The intersection of these three circles came to mind as I read Rory Stewart’s achingly honest and thoughtful account of his experience in Afghanistan. For a long time I was convinced that the NATO intervention in Afghanistan could be successful at building a functioning Afghan government that would provide basic services to its citizens. My views were largely shaped by my regular conversations with my long-time friend Sarah Chayes, who lived in Kandahar for much of past decade running first a dairy cooperative and then a soap and fragrance business with Afghans. We were failing, in her view, because of the high NATO tolerance for the cancerous corruption that was sucking the life out of the country, starting at the top. Her book Punishment of Virtue tells the tale, describing how Afghans genuinely committed to rebuilding their country have been systematically driven out or killed by their compatriots who are profiting from the enormous in-flux of money and opportunity that inevitably accompanies large-scale Western intervention in a poor country. She thought, and I agreed, that the U.S. had had an opportunity to help rebuild a very different Afghanistan immediately after the invasion, and that it was still possible to empower the good guys if we were really willing to take on the bad guys profiting at the local, regional, and national level.

Creating a “light, long term footprint” in Afghanistan

By David Rohde
The views expressed are his own.

This is a response to Rory Stewart’s book excerpt, “My uphill battle against the Afghanistan intervention.”

The most important phrase in Stewart’s essay is his statement that a “light, long-term footprint” should be adopted in Afghanistan. I agree but he paints a dark picture of all Western efforts in the country.

While Stewart is correct in many of his arguments, he presents a seductively simplistic picture of abject failure. Unquestionably, Washington has focused too much on the military effort. And Stewart is right to argue against a policy of simply pouring in more foreign troops. Yet his portrait of foreigners achieving nothing in a decade stokes a dangerous isolationism gaining credence in both liberal and conservative circles in the West.

My uphill battle against the Afghanistan intervention

By Rory Stewart
The views expressed are his own.

I returned to Afghanistan (after spending a short time at Harvard) in 2005. And when I heard that the British government was about to send three thousand soldiers into Helmand, I was confident that there would soon be a widespread insurgency. I also predicted that the military would demand more troops, and would get dragged ever deeper.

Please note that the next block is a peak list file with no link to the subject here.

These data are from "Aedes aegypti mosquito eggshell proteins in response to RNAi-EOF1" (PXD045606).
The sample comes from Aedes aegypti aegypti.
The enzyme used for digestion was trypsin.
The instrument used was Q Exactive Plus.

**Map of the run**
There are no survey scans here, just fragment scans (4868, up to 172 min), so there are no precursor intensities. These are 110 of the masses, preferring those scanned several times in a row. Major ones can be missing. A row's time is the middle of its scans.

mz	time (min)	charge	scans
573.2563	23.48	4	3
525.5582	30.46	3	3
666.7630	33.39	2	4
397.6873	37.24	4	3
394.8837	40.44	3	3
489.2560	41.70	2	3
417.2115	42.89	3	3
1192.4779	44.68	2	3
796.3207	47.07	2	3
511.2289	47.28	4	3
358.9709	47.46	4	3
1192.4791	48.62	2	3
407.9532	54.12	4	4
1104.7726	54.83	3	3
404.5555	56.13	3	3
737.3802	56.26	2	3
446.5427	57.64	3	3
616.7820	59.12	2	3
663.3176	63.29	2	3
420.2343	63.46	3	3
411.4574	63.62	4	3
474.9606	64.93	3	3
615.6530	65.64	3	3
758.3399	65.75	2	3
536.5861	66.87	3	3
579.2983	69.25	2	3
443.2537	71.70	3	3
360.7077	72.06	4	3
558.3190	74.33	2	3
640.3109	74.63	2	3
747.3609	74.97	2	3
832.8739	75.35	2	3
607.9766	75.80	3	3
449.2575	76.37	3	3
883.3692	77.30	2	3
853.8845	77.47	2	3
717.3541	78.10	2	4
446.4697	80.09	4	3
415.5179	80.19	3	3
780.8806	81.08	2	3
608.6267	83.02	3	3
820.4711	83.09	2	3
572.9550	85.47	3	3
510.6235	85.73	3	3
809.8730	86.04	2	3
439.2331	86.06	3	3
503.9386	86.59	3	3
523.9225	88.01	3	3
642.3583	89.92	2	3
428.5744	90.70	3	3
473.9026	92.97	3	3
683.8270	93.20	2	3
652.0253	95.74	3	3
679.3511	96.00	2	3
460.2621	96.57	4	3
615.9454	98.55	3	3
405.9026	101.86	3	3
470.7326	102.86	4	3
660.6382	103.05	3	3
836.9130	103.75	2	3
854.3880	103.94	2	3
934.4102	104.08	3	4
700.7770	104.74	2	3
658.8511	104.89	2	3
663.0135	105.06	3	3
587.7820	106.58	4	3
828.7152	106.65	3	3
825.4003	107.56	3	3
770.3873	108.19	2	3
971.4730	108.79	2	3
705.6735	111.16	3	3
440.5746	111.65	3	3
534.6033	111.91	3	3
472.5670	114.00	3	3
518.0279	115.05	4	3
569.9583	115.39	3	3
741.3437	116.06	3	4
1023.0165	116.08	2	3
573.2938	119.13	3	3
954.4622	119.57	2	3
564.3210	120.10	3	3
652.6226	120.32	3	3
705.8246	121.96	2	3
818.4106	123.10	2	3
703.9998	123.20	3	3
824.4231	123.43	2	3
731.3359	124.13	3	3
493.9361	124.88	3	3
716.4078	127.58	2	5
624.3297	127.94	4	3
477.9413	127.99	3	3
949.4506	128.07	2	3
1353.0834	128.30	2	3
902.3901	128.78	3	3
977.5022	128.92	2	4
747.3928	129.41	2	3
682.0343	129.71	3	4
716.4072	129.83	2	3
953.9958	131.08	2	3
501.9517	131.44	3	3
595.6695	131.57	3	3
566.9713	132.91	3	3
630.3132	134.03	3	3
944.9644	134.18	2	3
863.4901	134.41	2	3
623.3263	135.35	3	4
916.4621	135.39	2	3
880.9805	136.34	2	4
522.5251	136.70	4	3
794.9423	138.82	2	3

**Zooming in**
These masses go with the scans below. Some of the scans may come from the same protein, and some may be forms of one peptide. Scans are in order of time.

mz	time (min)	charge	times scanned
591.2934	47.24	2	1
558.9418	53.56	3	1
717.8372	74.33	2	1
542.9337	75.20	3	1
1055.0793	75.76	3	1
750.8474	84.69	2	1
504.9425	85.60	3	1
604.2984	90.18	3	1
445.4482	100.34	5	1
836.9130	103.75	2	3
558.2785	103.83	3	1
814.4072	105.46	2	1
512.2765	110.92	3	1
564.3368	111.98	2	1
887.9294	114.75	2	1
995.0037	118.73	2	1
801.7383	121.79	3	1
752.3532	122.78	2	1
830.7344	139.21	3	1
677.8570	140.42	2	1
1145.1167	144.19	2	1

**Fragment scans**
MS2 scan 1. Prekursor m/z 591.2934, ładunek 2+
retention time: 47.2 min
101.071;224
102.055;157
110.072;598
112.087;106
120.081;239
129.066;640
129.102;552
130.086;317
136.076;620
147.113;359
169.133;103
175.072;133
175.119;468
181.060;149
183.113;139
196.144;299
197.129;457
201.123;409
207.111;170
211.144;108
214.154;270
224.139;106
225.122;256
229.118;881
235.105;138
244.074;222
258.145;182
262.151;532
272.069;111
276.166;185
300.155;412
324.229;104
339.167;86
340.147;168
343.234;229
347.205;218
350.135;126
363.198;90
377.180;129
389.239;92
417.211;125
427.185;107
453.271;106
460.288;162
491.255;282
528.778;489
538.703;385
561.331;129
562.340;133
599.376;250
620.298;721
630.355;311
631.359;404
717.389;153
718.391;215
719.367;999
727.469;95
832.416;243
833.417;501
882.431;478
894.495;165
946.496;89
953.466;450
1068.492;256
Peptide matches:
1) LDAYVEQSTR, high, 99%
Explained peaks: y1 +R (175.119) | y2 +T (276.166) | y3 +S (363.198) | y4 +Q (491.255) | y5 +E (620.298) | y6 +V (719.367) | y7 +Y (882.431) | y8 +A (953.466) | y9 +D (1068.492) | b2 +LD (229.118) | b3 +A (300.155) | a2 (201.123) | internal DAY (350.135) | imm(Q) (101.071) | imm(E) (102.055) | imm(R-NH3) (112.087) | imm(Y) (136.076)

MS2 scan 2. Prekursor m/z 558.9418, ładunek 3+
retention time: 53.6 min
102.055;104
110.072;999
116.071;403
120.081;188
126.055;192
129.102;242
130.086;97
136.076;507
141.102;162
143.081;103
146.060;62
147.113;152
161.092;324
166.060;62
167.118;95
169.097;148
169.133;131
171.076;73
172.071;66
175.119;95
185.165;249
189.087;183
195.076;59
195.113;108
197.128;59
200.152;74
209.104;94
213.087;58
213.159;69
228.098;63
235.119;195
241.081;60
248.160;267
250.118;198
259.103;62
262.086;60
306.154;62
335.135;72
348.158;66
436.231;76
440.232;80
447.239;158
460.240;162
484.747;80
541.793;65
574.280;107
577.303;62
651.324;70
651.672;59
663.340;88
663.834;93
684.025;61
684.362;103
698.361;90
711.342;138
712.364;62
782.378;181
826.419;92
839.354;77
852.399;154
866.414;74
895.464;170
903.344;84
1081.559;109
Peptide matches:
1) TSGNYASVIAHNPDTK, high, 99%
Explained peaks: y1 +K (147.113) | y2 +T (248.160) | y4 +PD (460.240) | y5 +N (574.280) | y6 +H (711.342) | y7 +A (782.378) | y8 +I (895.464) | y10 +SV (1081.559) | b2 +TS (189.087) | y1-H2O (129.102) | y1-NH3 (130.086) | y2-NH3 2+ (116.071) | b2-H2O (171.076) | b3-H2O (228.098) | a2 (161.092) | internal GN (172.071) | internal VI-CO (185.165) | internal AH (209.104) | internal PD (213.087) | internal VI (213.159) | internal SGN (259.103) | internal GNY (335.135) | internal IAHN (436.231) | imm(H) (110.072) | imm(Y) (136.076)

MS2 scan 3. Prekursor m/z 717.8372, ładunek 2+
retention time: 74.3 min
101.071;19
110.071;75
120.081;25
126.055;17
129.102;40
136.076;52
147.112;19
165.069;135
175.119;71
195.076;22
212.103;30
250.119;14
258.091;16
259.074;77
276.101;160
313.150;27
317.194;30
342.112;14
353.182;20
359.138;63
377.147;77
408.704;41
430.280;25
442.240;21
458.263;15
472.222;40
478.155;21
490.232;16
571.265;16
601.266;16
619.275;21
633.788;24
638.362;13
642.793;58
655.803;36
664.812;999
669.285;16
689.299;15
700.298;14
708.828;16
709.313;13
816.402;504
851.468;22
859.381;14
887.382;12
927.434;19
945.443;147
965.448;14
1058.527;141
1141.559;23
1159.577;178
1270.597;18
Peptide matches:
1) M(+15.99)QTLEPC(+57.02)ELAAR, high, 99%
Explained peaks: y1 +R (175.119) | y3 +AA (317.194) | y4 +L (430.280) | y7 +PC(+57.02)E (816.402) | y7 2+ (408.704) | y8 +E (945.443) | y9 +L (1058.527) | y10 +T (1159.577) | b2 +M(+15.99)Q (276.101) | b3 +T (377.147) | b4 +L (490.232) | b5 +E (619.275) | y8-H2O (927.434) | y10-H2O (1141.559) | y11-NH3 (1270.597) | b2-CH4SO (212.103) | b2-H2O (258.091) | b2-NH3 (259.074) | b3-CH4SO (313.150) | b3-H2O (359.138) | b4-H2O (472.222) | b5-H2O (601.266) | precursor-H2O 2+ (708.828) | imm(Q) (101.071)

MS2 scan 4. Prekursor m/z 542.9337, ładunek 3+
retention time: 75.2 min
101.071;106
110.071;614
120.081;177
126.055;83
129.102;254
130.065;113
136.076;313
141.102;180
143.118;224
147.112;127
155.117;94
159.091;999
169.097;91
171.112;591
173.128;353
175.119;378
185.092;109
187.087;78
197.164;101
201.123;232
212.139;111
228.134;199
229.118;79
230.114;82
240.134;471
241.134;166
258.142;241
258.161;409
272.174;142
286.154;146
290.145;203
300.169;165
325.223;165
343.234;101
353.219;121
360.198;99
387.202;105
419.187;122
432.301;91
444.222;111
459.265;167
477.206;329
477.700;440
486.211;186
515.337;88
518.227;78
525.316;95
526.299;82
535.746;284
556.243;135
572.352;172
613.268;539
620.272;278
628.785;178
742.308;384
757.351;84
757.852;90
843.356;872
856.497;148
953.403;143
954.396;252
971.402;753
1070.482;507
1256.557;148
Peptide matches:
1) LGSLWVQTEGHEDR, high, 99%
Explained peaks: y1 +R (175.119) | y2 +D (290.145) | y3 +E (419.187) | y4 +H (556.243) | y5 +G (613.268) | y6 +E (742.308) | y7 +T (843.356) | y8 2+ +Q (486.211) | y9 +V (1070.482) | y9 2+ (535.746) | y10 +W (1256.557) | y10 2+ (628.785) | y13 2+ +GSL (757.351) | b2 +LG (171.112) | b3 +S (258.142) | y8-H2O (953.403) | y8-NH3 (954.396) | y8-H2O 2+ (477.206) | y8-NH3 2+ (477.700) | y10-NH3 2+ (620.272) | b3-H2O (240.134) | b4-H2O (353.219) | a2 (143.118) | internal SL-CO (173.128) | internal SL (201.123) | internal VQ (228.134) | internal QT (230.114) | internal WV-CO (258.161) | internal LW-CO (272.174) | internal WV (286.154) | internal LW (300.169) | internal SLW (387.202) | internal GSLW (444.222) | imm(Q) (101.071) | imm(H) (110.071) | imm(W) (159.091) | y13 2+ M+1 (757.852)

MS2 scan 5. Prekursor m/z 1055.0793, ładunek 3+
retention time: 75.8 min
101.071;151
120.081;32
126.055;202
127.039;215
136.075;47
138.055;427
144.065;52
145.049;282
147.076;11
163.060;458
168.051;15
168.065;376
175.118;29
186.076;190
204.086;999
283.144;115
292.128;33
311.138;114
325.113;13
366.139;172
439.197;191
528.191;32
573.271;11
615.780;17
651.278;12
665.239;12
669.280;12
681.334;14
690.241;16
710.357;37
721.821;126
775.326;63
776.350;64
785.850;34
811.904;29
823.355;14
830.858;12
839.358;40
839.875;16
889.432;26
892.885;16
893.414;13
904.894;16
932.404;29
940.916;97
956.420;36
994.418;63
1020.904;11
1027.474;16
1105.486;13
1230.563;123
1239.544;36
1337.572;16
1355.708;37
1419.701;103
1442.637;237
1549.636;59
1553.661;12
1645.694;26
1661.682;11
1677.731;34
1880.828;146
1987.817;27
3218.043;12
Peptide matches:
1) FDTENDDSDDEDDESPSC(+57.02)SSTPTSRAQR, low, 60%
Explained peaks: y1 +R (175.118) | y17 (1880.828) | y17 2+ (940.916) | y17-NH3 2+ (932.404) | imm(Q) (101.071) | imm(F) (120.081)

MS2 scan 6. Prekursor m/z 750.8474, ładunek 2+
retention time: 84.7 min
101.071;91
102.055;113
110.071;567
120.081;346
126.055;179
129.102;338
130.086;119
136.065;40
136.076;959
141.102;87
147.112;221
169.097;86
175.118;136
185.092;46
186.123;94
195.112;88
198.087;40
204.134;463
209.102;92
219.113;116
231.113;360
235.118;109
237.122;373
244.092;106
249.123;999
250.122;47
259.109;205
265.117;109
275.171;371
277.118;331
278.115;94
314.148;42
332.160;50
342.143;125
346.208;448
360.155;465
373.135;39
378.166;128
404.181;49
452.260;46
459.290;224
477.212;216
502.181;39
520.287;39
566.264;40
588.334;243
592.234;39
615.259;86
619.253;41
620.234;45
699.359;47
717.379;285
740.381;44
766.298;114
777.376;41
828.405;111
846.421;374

It wasn’t that I had any particular skill in predicting the future. I failed to predict that Egypt’s President Hosni Mubarak would fall. I was wrong about Iraq. And my prediction for Helmand wasn’t based on any knowledge of Helmand. It was simply that I recognized the mindset and the actions of the NATO governments from Iraq. And I wasn’t alone in warning against the deployment. Many others predicted the same thing in Helmand. A military friend of mine had returned from a reconnaissance trip saying, “There isn’t an insurgency, but you can have one if you want one.” The Helmand surge continued regardless. The British government seemed to have a momentum, quite distinct from any individual politician or policy-maker. Troops were increased from two hundred U.S. Special Forces in 2005 to three thousand British soldiers in 2006.

At the time, senior officials reassured me that they understood the danger of being dragged in too deep. Two offered to sign a document saying that if the three thousand troops didn’t “establish governance, economic development, and security” within six months, they would admit the policy was a mistake, rather than claim that the problem had simply been strategy and resources. But I did not force them to sign. And when six months passed and the situation had worsened, the same officials supported the call to increase the number of troops to five thousand, and a few months later to seven thousand. I began writing and speaking publicly against the policy. I argued that what was needed was not a surge but a reduction to a light long-term footprint.